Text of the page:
Subsea processing offers a technical solution to many of these problems. It can accomplish the following:
- Improve well productivity with greater pressure drawdown.
- Increase ultimate recovery by extending economic life.
- Eliminate fluid surges by use of single-phase pipelines.
- Avoid gas hydrates with no inhibition or with reduced inhibitor dosage.
- Prevent solids dropout by allowing higher liquid-flow velocities.
- Allow online pigging to control wax deposition in oil pipelines.
- Reduce capital and operating costs by reducing surface processing needs.
Improved Reservoir Productivity. A key benefit of subsea processing (separation and liquid pumping) is greater pressure drawdown, which results in higher production rates and greater oil and gas recovery. Separating the produced fluids on the seabed allows the liquid to be pressure-boosted with an efficient conventional mechanical pump. Single-phase pumping overcomes the static backpressure of the fluid column from the seafloor to the surface, and it avoids the excessive pressure drop and surges of multiphase flow.
As illustrated in Figs. 4.2 (left) and 4.2 (right), for a typical deepwater development in 6,000 ft of water, flowing tubing pressure at the seabed may be 1,800 psi, even with a separator inlet pressure of only 200 psi on the platform. Much of the 1,600-psi pressure drop takes place because of hydrostatic head of the fluid (gas and liquid) column. If the separator can be located at the seabed, a significant portion of the 1,600 psi can be used as additional reservoir pressure drawdown. Assuming a modest productivity index (PI) of 5 bbl/psi, a production increase of 8,000 B/D per well may be realized. As reservoir pressure declines, reduced backpressure may extend the productive life of the field and increase ultimate hydrocarbon recovery. Because productivity and reserves recovered per well are key to field economics, use of subsea processing can greatly enhance the value of some deepwater developments.
With subsea separation and liquid pumping, most of the energy required to transport the produced fluid is supplied by mechanical means rather than totally by reservoir pressure. Subsea liquid pumps are currently available for most applications. Separator gas can flow long distances under natural pressure. As advances are made into large-capacity subsea power supply and compressor systems, subsea gas compression will become another viable option, enabling smaller pipeline size and even longer transport distances.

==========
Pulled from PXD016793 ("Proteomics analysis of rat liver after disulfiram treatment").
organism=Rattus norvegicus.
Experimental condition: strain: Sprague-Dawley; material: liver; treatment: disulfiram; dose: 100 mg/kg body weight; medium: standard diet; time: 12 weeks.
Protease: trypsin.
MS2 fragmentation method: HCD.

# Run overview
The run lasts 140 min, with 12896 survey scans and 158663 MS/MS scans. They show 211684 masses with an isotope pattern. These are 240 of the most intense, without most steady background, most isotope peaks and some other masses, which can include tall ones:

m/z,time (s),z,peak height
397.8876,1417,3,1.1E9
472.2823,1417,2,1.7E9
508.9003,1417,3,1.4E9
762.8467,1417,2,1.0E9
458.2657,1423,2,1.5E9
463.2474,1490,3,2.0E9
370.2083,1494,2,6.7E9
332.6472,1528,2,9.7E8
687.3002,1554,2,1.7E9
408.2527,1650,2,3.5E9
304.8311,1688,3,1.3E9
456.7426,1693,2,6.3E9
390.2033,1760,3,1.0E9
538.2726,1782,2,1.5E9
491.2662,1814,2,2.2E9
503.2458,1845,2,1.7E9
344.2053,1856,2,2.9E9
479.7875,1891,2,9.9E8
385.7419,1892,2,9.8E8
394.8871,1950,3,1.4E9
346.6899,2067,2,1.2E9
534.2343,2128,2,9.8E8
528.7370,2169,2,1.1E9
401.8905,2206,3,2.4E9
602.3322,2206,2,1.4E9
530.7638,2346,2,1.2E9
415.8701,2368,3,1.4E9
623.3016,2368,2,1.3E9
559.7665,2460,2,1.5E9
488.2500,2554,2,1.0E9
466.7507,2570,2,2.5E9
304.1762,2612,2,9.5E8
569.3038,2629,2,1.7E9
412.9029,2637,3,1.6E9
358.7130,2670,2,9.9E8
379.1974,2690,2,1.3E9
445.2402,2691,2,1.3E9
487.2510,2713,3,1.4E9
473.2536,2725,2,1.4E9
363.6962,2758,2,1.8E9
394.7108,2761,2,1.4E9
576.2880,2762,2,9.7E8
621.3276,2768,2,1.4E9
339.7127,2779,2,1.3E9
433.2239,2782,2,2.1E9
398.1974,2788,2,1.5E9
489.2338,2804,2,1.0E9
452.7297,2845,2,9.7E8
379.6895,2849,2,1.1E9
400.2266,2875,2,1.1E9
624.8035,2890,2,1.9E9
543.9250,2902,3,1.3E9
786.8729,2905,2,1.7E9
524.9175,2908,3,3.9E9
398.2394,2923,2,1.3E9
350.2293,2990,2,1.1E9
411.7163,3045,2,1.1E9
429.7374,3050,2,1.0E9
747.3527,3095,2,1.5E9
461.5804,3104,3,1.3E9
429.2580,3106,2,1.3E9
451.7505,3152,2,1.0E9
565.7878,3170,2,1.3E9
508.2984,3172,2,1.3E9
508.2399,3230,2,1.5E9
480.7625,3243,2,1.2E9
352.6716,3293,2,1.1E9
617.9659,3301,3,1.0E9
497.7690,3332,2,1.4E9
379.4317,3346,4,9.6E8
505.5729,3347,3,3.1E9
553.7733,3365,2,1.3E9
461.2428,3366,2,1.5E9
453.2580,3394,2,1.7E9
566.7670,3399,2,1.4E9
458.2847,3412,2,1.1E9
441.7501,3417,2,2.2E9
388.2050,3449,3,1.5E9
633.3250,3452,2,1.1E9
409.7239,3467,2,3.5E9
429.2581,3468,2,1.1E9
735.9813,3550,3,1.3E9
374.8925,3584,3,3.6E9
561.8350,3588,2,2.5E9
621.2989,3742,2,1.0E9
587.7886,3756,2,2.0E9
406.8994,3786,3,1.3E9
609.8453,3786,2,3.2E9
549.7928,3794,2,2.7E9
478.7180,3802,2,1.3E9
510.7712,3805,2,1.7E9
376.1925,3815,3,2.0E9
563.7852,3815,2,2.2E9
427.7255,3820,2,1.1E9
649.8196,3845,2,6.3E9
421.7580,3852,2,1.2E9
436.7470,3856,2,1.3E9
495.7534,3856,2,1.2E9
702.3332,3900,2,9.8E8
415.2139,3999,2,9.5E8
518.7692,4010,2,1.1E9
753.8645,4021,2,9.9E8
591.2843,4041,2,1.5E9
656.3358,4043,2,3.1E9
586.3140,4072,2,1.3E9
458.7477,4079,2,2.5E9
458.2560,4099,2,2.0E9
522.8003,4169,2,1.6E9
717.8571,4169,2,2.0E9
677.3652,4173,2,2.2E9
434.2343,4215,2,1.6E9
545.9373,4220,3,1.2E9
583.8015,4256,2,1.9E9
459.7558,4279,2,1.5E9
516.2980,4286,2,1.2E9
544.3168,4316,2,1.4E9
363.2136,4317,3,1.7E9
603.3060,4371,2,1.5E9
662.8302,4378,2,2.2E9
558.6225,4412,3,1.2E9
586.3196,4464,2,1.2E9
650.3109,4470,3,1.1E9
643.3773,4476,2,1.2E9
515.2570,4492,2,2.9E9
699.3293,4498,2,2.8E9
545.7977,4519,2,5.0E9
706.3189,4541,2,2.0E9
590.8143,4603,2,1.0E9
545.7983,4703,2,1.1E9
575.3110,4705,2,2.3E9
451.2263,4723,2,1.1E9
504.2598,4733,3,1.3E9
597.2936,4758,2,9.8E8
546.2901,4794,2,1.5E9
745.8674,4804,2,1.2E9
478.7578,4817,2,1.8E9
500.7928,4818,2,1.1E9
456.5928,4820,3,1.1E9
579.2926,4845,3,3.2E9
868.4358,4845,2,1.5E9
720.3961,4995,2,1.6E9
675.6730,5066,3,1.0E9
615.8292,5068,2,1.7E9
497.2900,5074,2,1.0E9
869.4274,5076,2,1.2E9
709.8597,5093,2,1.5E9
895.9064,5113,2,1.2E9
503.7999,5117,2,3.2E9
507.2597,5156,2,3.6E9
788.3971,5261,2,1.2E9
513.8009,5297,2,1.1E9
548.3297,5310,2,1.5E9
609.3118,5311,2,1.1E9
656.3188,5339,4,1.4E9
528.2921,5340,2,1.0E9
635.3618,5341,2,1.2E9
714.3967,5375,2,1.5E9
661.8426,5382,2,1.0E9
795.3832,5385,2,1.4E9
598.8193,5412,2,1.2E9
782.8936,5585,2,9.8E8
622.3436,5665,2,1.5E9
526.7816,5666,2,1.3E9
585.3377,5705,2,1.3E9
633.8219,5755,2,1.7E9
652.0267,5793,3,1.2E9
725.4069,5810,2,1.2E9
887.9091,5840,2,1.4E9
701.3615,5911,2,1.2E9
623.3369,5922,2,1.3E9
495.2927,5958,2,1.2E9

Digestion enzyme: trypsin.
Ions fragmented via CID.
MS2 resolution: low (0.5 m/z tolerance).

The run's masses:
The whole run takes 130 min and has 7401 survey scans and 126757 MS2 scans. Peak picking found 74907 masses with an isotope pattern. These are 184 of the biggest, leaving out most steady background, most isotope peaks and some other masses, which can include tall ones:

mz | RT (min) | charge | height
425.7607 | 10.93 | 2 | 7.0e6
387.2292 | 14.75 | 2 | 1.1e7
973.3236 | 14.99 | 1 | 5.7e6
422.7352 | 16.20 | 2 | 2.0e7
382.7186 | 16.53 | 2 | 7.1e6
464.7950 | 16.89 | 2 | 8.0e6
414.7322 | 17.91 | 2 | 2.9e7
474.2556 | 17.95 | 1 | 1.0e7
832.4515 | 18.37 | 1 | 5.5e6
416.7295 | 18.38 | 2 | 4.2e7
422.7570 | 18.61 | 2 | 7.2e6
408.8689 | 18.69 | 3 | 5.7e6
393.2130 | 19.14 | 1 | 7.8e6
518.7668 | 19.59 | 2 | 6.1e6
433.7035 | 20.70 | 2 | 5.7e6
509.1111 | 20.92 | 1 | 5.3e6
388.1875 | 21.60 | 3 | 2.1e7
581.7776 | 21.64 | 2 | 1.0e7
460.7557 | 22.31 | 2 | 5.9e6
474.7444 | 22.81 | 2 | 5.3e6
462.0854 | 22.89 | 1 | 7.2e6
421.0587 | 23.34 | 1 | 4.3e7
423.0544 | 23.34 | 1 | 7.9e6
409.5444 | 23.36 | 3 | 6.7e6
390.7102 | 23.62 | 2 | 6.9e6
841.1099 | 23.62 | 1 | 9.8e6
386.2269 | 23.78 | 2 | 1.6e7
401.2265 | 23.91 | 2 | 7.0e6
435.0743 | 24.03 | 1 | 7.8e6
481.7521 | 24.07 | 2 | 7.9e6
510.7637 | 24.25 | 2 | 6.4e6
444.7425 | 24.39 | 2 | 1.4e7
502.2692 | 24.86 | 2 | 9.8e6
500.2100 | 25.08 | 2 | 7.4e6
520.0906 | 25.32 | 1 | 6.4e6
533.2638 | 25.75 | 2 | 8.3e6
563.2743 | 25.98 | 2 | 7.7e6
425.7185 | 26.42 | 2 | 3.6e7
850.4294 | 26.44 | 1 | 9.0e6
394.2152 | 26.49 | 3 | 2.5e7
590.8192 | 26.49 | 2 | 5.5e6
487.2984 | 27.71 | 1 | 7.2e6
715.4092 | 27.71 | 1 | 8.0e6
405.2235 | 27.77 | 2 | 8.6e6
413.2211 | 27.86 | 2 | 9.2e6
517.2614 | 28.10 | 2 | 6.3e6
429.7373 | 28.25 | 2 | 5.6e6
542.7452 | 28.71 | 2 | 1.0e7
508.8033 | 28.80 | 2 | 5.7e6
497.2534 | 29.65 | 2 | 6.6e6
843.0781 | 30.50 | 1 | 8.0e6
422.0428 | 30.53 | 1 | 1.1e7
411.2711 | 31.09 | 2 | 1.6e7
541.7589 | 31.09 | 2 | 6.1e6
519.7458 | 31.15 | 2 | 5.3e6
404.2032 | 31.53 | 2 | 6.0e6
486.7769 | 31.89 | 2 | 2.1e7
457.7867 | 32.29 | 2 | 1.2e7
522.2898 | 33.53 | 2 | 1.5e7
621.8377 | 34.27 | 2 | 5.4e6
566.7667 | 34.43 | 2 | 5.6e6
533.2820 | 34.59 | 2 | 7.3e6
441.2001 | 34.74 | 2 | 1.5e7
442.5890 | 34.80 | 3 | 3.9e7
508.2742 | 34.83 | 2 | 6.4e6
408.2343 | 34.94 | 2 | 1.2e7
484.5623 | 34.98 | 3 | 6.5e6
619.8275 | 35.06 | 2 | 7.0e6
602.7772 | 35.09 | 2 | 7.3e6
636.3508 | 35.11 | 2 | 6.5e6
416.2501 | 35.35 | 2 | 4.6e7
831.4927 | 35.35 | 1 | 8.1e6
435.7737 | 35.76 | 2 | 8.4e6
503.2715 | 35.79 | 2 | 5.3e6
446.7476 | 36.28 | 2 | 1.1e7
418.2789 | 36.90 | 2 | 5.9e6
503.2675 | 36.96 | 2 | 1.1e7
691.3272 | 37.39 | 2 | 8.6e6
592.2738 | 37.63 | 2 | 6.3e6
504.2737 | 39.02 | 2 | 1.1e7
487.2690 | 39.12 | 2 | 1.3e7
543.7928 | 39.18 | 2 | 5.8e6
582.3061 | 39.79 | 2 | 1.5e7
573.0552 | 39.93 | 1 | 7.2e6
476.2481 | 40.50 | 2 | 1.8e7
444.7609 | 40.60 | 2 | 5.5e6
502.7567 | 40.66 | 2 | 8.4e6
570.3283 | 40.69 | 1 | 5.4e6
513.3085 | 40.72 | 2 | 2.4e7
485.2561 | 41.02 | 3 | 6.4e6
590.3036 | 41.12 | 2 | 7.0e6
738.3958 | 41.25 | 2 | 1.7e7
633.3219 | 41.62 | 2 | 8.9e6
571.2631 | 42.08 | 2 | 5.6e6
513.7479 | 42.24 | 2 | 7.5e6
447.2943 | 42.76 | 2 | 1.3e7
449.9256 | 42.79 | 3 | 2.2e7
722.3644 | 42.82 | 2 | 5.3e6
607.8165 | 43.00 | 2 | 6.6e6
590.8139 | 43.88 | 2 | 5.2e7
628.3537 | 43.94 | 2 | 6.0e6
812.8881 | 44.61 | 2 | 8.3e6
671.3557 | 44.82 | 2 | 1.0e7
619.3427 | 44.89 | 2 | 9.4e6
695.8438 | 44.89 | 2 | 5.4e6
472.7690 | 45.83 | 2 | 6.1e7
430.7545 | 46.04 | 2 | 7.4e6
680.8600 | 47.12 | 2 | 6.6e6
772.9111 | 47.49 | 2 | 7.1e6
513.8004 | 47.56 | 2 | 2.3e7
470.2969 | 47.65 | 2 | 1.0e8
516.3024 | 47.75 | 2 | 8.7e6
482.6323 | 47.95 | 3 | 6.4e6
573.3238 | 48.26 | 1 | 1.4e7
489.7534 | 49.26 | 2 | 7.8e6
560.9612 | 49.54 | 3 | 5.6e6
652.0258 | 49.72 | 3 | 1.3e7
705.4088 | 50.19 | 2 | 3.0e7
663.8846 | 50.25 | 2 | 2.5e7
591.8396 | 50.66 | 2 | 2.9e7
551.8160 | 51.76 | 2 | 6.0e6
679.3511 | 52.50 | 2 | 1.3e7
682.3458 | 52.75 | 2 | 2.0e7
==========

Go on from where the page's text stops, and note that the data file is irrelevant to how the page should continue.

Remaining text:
Flow Assurance. Flow-assurance problems such as multiphase flow, hydrate formation, and wax deposition are detrimental to deepwater and long-distance subsea tieback projects. In a direct tieback, fluid slugging, excessive pipeline pressure drop, and startup dynamics can cause major operational difficulties and require large investments in topside facilities. Gas hydrate formation is difficult to avoid in the high-pressure, cold deepwater environment. Using insulated and heated bundles and large quantities of chemical inhibitors are costly and not effective under all circumstances. With waxy crude production, pipeline plugs are a constant challenge. Because there is no universal inhibitor for wax, finding an effective chemical for a particular crude is always uncertain and sometimes not possible. Regular round-trip pigging (in a dual pipeline system, sending a pig from the host platform to the subsea well manifold and returning it by a crossover into the other pipeline) is the only reliable solution. But this method of pigging requires production shutdown that can be lengthy because of difficulties in restarting the wells and re-establishing flow.
Subsea processing can be a cost-effective solution to flow-assurance problems. In a subsea system depicted in Fig. 4.3, wellstreams are separated and transported in separate pipelines, which eliminates multiphase flow and associated problems. Separator gas entering the pipeline is saturated with water; therefore, hydrate formation is still a concern. However, the amount of water that must be inhibited to prevent hydrates is relatively small and very predictable. This eliminates the need for overinjection of inhibitor to combat water slugs and allows the use of the more environmentally friendly inhibitor, glycol, which can be easily recovered and regenerated at the host platform. Unlike methanol, glycol has a very low vapor pressure and is less prone to vaporization losses.